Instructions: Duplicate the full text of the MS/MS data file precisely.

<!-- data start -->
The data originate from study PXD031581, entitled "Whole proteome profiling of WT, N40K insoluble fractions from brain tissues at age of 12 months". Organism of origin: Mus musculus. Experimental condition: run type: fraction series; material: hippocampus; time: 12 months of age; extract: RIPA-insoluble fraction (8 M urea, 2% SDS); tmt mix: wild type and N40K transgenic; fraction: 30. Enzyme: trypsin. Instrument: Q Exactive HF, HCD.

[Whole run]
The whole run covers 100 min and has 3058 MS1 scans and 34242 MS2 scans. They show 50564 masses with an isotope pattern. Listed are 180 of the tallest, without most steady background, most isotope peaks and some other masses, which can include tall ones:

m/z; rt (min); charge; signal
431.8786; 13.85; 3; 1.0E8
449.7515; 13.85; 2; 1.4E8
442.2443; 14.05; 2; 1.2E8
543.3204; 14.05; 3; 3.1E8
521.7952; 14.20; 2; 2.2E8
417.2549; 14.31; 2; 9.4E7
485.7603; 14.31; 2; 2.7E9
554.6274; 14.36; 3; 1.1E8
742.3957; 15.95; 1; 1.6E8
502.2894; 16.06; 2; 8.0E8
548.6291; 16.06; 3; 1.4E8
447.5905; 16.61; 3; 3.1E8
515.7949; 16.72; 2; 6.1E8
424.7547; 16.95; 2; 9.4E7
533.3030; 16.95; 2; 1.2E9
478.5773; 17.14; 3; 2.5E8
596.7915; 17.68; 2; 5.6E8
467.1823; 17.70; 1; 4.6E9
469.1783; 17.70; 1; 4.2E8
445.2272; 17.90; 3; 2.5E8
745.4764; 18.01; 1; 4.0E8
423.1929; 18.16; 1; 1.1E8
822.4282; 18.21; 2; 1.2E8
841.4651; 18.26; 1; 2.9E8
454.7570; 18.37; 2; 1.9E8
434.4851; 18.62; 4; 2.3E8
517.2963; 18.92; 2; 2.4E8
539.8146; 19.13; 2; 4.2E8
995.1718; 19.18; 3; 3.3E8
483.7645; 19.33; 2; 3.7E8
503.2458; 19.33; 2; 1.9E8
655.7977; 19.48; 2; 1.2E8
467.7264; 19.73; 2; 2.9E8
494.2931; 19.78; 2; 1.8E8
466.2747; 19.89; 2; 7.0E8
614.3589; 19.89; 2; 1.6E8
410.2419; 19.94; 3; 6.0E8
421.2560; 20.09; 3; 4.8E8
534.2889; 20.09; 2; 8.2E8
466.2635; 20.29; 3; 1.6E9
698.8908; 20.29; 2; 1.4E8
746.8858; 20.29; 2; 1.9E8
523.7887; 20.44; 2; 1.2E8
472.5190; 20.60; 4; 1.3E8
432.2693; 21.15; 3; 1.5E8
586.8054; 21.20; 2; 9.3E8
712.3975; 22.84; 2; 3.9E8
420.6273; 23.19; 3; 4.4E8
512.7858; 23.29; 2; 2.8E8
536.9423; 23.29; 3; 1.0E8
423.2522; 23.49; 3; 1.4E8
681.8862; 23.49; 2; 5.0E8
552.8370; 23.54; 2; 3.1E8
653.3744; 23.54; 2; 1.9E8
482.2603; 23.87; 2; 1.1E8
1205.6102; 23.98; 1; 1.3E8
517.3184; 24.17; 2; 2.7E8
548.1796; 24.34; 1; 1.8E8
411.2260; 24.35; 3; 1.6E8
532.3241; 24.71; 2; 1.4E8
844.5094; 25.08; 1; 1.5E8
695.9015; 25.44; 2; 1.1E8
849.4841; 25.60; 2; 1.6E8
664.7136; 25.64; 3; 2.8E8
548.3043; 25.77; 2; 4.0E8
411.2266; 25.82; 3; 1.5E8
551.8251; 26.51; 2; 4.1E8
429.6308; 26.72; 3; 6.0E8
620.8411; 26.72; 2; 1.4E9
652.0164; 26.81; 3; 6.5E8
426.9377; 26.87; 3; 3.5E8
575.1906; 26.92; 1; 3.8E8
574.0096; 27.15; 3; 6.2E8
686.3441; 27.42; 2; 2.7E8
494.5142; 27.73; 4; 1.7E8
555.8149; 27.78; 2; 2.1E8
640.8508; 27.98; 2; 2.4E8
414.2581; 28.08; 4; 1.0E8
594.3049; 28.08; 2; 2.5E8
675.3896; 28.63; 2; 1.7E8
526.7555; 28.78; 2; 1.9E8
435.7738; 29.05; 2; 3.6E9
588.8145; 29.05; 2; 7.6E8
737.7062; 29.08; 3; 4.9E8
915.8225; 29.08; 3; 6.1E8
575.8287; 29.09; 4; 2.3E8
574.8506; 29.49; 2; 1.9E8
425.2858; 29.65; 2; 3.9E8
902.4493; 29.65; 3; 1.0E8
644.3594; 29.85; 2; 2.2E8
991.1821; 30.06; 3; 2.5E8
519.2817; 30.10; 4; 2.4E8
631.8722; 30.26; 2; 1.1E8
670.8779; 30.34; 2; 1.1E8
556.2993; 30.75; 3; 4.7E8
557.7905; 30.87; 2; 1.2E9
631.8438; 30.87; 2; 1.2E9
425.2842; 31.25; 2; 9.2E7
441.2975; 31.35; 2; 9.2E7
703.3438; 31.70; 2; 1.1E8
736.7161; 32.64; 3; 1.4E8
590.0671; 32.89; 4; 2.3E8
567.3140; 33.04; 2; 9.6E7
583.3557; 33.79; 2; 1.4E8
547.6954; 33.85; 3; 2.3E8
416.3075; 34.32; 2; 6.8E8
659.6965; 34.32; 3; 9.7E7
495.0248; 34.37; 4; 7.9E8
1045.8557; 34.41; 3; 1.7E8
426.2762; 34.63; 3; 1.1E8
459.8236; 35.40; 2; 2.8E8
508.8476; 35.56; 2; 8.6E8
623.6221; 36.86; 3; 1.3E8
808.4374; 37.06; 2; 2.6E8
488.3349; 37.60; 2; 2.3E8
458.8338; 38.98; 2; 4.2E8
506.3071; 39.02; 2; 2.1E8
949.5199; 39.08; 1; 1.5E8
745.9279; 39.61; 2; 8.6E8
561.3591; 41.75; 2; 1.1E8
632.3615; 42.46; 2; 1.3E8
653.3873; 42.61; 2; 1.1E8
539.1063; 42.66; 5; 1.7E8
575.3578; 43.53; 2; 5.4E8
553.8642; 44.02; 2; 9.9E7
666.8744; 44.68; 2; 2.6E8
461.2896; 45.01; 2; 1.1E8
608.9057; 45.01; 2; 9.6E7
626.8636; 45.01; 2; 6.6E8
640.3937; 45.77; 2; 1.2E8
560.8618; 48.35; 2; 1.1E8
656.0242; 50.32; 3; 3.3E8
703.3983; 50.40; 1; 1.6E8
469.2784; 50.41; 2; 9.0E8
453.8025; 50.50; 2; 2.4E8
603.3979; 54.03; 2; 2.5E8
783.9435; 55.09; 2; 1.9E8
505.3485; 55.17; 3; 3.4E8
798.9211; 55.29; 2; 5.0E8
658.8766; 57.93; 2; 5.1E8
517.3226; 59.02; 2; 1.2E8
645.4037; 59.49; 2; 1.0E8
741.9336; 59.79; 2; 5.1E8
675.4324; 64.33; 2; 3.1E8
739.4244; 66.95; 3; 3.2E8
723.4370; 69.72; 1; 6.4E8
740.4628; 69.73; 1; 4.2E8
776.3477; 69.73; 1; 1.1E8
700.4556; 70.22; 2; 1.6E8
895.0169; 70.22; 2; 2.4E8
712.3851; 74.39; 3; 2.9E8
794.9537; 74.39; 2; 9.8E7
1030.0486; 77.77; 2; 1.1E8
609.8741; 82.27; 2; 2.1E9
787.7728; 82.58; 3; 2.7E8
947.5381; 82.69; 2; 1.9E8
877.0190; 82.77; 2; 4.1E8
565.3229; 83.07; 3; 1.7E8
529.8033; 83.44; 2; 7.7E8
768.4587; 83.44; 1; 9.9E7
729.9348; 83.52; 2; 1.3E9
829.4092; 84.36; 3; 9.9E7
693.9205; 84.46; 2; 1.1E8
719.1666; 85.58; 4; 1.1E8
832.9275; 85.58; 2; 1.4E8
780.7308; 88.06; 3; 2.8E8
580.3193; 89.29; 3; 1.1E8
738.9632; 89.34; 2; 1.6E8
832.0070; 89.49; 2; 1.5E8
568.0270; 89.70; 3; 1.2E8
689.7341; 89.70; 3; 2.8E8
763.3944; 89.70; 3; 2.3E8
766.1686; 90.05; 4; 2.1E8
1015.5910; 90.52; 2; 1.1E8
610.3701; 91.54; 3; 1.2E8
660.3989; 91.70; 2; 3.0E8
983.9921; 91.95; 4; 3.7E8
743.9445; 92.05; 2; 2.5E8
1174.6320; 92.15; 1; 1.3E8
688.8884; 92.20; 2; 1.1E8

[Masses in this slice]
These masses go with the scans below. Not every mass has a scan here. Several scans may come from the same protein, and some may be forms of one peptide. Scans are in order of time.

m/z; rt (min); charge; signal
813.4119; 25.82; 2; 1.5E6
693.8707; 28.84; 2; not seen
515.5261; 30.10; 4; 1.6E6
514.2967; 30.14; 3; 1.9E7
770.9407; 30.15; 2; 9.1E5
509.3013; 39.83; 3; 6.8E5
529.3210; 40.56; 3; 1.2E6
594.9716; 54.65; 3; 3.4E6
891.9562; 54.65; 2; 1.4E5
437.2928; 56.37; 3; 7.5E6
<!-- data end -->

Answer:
The data originate from study PXD031581, entitled "Whole proteome profiling of WT, N40K insoluble fractions from brain tissues at age of 12 months". Organism of origin: Mus musculus. Experimental condition: run type: fraction series; material: hippocampus; time: 12 months of age; extract: RIPA-insoluble fraction (8 M urea, 2% SDS); tmt mix: wild type and N40K transgenic; fraction: 30. Enzyme: trypsin. Instrument: Q Exactive HF, HCD.

[Whole run]
The whole run covers 100 min and has 3058 MS1 scans and 34242 MS2 scans. They show 50564 masses with an isotope pattern. Listed are 180 of the tallest, without most steady background, most isotope peaks and some other masses, which can include tall ones:

m/z; rt (min); charge; signal
431.8786; 13.85; 3; 1.0E8
449.7515; 13.85; 2; 1.4E8
442.2443; 14.05; 2; 1.2E8
543.3204; 14.05; 3; 3.1E8
521.7952; 14.20; 2; 2.2E8
417.2549; 14.31; 2; 9.4E7
485.7603; 14.31; 2; 2.7E9
554.6274; 14.36; 3; 1.1E8
742.3957; 15.95; 1; 1.6E8
502.2894; 16.06; 2; 8.0E8
548.6291; 16.06; 3; 1.4E8
447.5905; 16.61; 3; 3.1E8
515.7949; 16.72; 2; 6.1E8
424.7547; 16.95; 2; 9.4E7
533.3030; 16.95; 2; 1.2E9
478.5773; 17.14; 3; 2.5E8
596.7915; 17.68; 2; 5.6E8
467.1823; 17.70; 1; 4.6E9
469.1783; 17.70; 1; 4.2E8
445.2272; 17.90; 3; 2.5E8
745.4764; 18.01; 1; 4.0E8
423.1929; 18.16; 1; 1.1E8
822.4282; 18.21; 2; 1.2E8
841.4651; 18.26; 1; 2.9E8
454.7570; 18.37; 2; 1.9E8
434.4851; 18.62; 4; 2.3E8
517.2963; 18.92; 2; 2.4E8
539.8146; 19.13; 2; 4.2E8
995.1718; 19.18; 3; 3.3E8
483.7645; 19.33; 2; 3.7E8
503.2458; 19.33; 2; 1.9E8
655.7977; 19.48; 2; 1.2E8
467.7264; 19.73; 2; 2.9E8
494.2931; 19.78; 2; 1.8E8
466.2747; 19.89; 2; 7.0E8
614.3589; 19.89; 2; 1.6E8
410.2419; 19.94; 3; 6.0E8
421.2560; 20.09; 3; 4.8E8
534.2889; 20.09; 2; 8.2E8
466.2635; 20.29; 3; 1.6E9
698.8908; 20.29; 2; 1.4E8
746.8858; 20.29; 2; 1.9E8
523.7887; 20.44; 2; 1.2E8
472.5190; 20.60; 4; 1.3E8
432.2693; 21.15; 3; 1.5E8
586.8054; 21.20; 2; 9.3E8
712.3975; 22.84; 2; 3.9E8
420.6273; 23.19; 3; 4.4E8
512.7858; 23.29; 2; 2.8E8
536.9423; 23.29; 3; 1.0E8
423.2522; 23.49; 3; 1.4E8
681.8862; 23.49; 2; 5.0E8
552.8370; 23.54; 2; 3.1E8
653.3744; 23.54; 2; 1.9E8
482.2603; 23.87; 2; 1.1E8
1205.6102; 23.98; 1; 1.3E8
517.3184; 24.17; 2; 2.7E8
548.1796; 24.34; 1; 1.8E8
411.2260; 24.35; 3; 1.6E8
532.3241; 24.71; 2; 1.4E8
844.5094; 25.08; 1; 1.5E8
695.9015; 25.44; 2; 1.1E8
849.4841; 25.60; 2; 1.6E8
664.7136; 25.64; 3; 2.8E8
548.3043; 25.77; 2; 4.0E8
411.2266; 25.82; 3; 1.5E8
551.8251; 26.51; 2; 4.1E8
429.6308; 26.72; 3; 6.0E8
620.8411; 26.72; 2; 1.4E9
652.0164; 26.81; 3; 6.5E8
426.9377; 26.87; 3; 3.5E8
575.1906; 26.92; 1; 3.8E8
574.0096; 27.15; 3; 6.2E8
686.3441; 27.42; 2; 2.7E8
494.5142; 27.73; 4; 1.7E8
555.8149; 27.78; 2; 2.1E8
640.8508; 27.98; 2; 2.4E8
414.2581; 28.08; 4; 1.0E8
594.3049; 28.08; 2; 2.5E8
675.3896; 28.63; 2; 1.7E8
526.7555; 28.78; 2; 1.9E8
435.7738; 29.05; 2; 3.6E9
588.8145; 29.05; 2; 7.6E8
737.7062; 29.08; 3; 4.9E8
915.8225; 29.08; 3; 6.1E8
575.8287; 29.09; 4; 2.3E8
574.8506; 29.49; 2; 1.9E8
425.2858; 29.65; 2; 3.9E8
902.4493; 29.65; 3; 1.0E8
644.3594; 29.85; 2; 2.2E8
991.1821; 30.06; 3; 2.5E8
519.2817; 30.10; 4; 2.4E8
631.8722; 30.26; 2; 1.1E8
670.8779; 30.34; 2; 1.1E8
556.2993; 30.75; 3; 4.7E8
557.7905; 30.87; 2; 1.2E9
631.8438; 30.87; 2; 1.2E9
425.2842; 31.25; 2; 9.2E7
441.2975; 31.35; 2; 9.2E7
703.3438; 31.70; 2; 1.1E8
736.7161; 32.64; 3; 1.4E8
590.0671; 32.89; 4; 2.3E8
567.3140; 33.04; 2; 9.6E7
583.3557; 33.79; 2; 1.4E8
547.6954; 33.85; 3; 2.3E8
416.3075; 34.32; 2; 6.8E8
659.6965; 34.32; 3; 9.7E7
495.0248; 34.37; 4; 7.9E8
1045.8557; 34.41; 3; 1.7E8
426.2762; 34.63; 3; 1.1E8
459.8236; 35.40; 2; 2.8E8
508.8476; 35.56; 2; 8.6E8
623.6221; 36.86; 3; 1.3E8
808.4374; 37.06; 2; 2.6E8
488.3349; 37.60; 2; 2.3E8
458.8338; 38.98; 2; 4.2E8
506.3071; 39.02; 2; 2.1E8
949.5199; 39.08; 1; 1.5E8
745.9279; 39.61; 2; 8.6E8
561.3591; 41.75; 2; 1.1E8
632.3615; 42.46; 2; 1.3E8
653.3873; 42.61; 2; 1.1E8
539.1063; 42.66; 5; 1.7E8
575.3578; 43.53; 2; 5.4E8
553.8642; 44.02; 2; 9.9E7
666.8744; 44.68; 2; 2.6E8
461.2896; 45.01; 2; 1.1E8
608.9057; 45.01; 2; 9.6E7
626.8636; 45.01; 2; 6.6E8
640.3937; 45.77; 2; 1.2E8
560.8618; 48.35; 2; 1.1E8
656.0242; 50.32; 3; 3.3E8
703.3983; 50.40; 1; 1.6E8
469.2784; 50.41; 2; 9.0E8
453.8025; 50.50; 2; 2.4E8
603.3979; 54.03; 2; 2.5E8
783.9435; 55.09; 2; 1.9E8
505.3485; 55.17; 3; 3.4E8
798.9211; 55.29; 2; 5.0E8
658.8766; 57.93; 2; 5.1E8
517.3226; 59.02; 2; 1.2E8
645.4037; 59.49; 2; 1.0E8
741.9336; 59.79; 2; 5.1E8
675.4324; 64.33; 2; 3.1E8
739.4244; 66.95; 3; 3.2E8
723.4370; 69.72; 1; 6.4E8
740.4628; 69.73; 1; 4.2E8
776.3477; 69.73; 1; 1.1E8
700.4556; 70.22; 2; 1.6E8
895.0169; 70.22; 2; 2.4E8
712.3851; 74.39; 3; 2.9E8
794.9537; 74.39; 2; 9.8E7
1030.0486; 77.77; 2; 1.1E8
609.8741; 82.27; 2; 2.1E9
787.7728; 82.58; 3; 2.7E8
947.5381; 82.69; 2; 1.9E8
877.0190; 82.77; 2; 4.1E8
565.3229; 83.07; 3; 1.7E8
529.8033; 83.44; 2; 7.7E8
768.4587; 83.44; 1; 9.9E7
729.9348; 83.52; 2; 1.3E9
829.4092; 84.36; 3; 9.9E7
693.9205; 84.46; 2; 1.1E8
719.1666; 85.58; 4; 1.1E8
832.9275; 85.58; 2; 1.4E8
780.7308; 88.06; 3; 2.8E8
580.3193; 89.29; 3; 1.1E8
738.9632; 89.34; 2; 1.6E8
832.0070; 89.49; 2; 1.5E8
568.0270; 89.70; 3; 1.2E8
689.7341; 89.70; 3; 2.8E8
763.3944; 89.70; 3; 2.3E8
766.1686; 90.05; 4; 2.1E8
1015.5910; 90.52; 2; 1.1E8
610.3701; 91.54; 3; 1.2E8
660.3989; 91.70; 2; 3.0E8
983.9921; 91.95; 4; 3.7E8
743.9445; 92.05; 2; 2.5E8
1174.6320; 92.15; 1; 1.3E8
688.8884; 92.20; 2; 1.1E8

[Masses in this slice]
These masses go with the scans below. Not every mass has a scan here. Several scans may come from the same protein, and some may be forms of one peptide. Scans are in order of time.

m/z; rt (min); charge; signal
813.4119; 25.82; 2; 1.5E6
693.8707; 28.84; 2; not seen
515.5261; 30.10; 4; 1.6E6
514.2967; 30.14; 3; 1.9E7
770.9407; 30.15; 2; 9.1E5
509.3013; 39.83; 3; 6.8E5
529.3210; 40.56; 3; 1.2E6
594.9716; 54.65; 3; 3.4E6
891.9562; 54.65; 2; 1.4E5
437.2928; 56.37; 3; 7.5E6